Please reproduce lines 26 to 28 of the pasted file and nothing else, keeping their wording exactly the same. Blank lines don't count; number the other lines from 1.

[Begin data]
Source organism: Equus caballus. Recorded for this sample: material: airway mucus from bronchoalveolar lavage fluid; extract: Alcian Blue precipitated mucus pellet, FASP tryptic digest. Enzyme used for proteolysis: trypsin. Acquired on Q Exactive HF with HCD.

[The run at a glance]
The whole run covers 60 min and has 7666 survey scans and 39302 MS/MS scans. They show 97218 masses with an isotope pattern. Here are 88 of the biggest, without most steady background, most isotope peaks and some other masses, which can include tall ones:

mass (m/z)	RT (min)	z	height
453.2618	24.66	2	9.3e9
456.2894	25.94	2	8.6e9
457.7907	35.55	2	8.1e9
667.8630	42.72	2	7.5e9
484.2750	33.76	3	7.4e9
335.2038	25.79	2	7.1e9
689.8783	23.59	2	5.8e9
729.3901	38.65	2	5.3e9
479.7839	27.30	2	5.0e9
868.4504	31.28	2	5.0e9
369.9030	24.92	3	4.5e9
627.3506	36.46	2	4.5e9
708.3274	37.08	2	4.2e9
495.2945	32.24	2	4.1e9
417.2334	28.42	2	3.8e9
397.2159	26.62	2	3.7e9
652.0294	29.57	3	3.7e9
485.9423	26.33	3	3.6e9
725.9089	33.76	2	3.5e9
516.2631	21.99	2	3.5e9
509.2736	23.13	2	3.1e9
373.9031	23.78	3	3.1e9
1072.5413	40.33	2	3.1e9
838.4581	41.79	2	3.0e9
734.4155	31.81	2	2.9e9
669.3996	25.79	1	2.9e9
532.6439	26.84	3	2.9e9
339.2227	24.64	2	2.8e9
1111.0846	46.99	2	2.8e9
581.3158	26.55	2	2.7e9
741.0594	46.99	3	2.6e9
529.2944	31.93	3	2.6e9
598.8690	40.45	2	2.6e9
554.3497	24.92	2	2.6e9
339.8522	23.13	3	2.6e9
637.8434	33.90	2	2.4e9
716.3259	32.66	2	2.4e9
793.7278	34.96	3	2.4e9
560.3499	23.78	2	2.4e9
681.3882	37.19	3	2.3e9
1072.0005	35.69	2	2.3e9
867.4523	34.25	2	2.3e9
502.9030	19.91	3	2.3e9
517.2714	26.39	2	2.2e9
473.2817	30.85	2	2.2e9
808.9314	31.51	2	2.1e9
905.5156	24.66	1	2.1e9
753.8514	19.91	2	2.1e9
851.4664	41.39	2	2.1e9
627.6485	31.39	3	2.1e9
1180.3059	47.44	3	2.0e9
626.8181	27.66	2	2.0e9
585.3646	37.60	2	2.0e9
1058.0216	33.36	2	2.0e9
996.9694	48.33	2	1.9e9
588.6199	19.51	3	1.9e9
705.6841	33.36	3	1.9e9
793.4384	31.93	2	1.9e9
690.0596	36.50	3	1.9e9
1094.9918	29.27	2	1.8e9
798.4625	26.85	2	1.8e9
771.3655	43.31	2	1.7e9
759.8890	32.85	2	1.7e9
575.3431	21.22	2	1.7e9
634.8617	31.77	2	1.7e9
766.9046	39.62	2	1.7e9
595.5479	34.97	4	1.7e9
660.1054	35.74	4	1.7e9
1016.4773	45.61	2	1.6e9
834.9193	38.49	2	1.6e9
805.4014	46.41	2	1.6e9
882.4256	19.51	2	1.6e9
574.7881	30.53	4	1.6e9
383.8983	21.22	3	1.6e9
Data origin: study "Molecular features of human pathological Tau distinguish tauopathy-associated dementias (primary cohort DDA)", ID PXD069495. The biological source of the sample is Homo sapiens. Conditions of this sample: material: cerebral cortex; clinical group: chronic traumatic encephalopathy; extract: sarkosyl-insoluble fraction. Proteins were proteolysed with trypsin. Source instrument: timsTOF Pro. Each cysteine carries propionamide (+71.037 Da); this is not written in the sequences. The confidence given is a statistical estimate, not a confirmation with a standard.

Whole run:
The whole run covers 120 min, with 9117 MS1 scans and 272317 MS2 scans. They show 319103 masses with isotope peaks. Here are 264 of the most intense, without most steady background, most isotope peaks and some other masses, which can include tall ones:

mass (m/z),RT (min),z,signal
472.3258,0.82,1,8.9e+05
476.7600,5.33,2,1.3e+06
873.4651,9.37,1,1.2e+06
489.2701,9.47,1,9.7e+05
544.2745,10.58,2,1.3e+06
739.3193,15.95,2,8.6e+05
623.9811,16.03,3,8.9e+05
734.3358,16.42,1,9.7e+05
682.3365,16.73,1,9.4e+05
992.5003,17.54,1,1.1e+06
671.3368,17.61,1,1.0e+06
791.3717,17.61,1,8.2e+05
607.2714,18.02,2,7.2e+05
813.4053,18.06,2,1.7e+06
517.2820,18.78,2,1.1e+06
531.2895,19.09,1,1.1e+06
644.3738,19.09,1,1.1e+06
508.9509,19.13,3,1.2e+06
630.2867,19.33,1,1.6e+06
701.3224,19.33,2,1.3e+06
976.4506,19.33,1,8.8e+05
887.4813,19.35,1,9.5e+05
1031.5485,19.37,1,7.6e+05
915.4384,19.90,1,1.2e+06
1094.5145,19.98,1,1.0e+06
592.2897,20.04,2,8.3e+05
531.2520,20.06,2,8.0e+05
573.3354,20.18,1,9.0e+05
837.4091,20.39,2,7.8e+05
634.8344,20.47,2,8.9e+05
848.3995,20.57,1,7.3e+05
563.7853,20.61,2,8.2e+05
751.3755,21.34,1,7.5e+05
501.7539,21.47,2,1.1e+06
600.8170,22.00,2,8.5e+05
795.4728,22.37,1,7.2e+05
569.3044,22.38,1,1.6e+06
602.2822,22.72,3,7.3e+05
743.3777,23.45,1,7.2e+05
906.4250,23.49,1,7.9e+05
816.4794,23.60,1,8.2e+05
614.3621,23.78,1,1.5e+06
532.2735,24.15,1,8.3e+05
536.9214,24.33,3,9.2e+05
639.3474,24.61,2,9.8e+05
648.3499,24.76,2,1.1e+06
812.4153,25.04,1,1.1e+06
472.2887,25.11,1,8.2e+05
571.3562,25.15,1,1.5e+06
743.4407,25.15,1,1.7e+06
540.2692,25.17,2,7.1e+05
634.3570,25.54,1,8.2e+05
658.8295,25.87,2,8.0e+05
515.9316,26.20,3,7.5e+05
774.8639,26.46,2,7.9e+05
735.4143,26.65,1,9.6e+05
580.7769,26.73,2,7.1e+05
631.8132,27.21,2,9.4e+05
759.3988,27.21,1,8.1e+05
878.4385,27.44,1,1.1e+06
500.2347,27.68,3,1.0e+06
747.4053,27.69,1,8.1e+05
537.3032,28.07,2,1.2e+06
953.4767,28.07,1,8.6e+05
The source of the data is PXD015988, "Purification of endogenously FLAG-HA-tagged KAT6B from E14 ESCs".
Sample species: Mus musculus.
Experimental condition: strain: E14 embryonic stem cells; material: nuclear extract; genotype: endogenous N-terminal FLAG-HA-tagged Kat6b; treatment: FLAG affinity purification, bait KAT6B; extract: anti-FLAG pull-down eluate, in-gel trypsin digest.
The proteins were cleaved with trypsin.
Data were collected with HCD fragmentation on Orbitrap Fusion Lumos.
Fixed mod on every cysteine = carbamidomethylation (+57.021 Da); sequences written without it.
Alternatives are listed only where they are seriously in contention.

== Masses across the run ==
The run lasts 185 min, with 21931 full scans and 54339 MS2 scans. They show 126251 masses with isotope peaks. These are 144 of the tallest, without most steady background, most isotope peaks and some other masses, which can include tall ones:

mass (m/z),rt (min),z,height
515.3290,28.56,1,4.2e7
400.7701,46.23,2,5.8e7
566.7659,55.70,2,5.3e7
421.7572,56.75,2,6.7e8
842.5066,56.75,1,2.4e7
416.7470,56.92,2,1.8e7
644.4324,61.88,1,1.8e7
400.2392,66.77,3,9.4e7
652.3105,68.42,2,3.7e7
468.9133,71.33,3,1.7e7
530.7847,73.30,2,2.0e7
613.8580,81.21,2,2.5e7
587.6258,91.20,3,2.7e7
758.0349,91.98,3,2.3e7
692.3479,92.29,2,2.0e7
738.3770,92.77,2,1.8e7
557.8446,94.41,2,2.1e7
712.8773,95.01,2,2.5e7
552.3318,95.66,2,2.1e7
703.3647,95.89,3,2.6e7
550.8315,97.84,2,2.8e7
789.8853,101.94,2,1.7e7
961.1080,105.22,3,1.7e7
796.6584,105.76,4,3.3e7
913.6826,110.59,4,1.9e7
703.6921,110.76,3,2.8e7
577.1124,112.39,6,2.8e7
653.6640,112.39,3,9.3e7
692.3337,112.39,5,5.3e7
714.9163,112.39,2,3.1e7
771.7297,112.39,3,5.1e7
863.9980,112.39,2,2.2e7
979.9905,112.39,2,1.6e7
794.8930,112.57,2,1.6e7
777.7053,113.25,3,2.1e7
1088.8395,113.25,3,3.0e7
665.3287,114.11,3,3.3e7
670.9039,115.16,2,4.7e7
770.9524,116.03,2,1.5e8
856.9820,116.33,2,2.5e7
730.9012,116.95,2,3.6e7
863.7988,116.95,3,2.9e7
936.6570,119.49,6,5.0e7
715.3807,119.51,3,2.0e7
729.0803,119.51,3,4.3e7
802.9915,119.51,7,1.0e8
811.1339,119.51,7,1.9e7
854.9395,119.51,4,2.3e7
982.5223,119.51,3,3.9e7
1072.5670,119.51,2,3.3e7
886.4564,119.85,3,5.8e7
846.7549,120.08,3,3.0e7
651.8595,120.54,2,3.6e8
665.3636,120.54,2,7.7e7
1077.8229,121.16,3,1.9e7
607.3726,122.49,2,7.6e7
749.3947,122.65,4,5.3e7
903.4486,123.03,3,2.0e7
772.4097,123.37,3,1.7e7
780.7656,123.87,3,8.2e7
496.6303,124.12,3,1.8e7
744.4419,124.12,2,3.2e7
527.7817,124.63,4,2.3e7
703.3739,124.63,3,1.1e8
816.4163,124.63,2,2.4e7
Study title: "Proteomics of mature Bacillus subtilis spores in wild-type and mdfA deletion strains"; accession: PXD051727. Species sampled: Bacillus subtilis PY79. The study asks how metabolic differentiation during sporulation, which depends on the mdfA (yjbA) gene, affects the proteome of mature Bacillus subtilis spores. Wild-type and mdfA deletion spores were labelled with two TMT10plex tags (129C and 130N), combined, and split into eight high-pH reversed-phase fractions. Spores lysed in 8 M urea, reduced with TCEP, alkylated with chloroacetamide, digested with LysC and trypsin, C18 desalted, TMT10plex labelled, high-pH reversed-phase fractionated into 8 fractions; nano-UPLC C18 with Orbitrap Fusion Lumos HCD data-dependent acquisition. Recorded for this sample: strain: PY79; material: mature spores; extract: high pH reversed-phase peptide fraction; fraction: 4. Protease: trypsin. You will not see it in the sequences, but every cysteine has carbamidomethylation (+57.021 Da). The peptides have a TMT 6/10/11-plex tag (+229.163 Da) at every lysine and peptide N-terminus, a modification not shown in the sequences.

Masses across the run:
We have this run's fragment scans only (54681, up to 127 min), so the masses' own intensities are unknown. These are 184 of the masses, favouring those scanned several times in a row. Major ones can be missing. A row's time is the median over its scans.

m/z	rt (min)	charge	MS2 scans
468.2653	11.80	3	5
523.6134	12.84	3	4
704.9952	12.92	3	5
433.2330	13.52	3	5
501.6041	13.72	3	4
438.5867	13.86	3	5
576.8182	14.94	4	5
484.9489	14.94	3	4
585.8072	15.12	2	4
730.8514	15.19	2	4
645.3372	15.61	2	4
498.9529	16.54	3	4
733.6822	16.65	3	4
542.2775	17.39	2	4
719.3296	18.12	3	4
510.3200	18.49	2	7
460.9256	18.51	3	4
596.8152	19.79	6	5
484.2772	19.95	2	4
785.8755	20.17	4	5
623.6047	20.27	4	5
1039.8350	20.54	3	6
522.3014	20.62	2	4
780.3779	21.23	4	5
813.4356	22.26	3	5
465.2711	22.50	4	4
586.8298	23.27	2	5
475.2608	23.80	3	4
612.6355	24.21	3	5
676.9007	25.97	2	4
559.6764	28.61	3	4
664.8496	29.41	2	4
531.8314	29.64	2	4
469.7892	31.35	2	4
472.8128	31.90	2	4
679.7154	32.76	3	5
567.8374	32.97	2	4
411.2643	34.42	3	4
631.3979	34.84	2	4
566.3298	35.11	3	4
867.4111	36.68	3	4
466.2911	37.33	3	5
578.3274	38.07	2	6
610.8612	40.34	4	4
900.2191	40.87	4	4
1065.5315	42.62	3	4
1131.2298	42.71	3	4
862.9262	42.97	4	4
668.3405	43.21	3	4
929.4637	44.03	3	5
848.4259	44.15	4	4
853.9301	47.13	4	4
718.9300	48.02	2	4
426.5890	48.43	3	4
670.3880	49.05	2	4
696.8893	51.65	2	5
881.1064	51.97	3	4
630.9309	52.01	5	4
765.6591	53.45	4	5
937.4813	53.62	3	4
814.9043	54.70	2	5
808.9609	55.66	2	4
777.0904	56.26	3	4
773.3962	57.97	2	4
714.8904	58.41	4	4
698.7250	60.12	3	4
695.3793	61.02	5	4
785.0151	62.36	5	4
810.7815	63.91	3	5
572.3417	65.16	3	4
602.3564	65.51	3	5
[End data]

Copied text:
373.9031	23.78	3	3.1e9
1072.5413	40.33	2	3.1e9
838.4581	41.79	2	3.0e9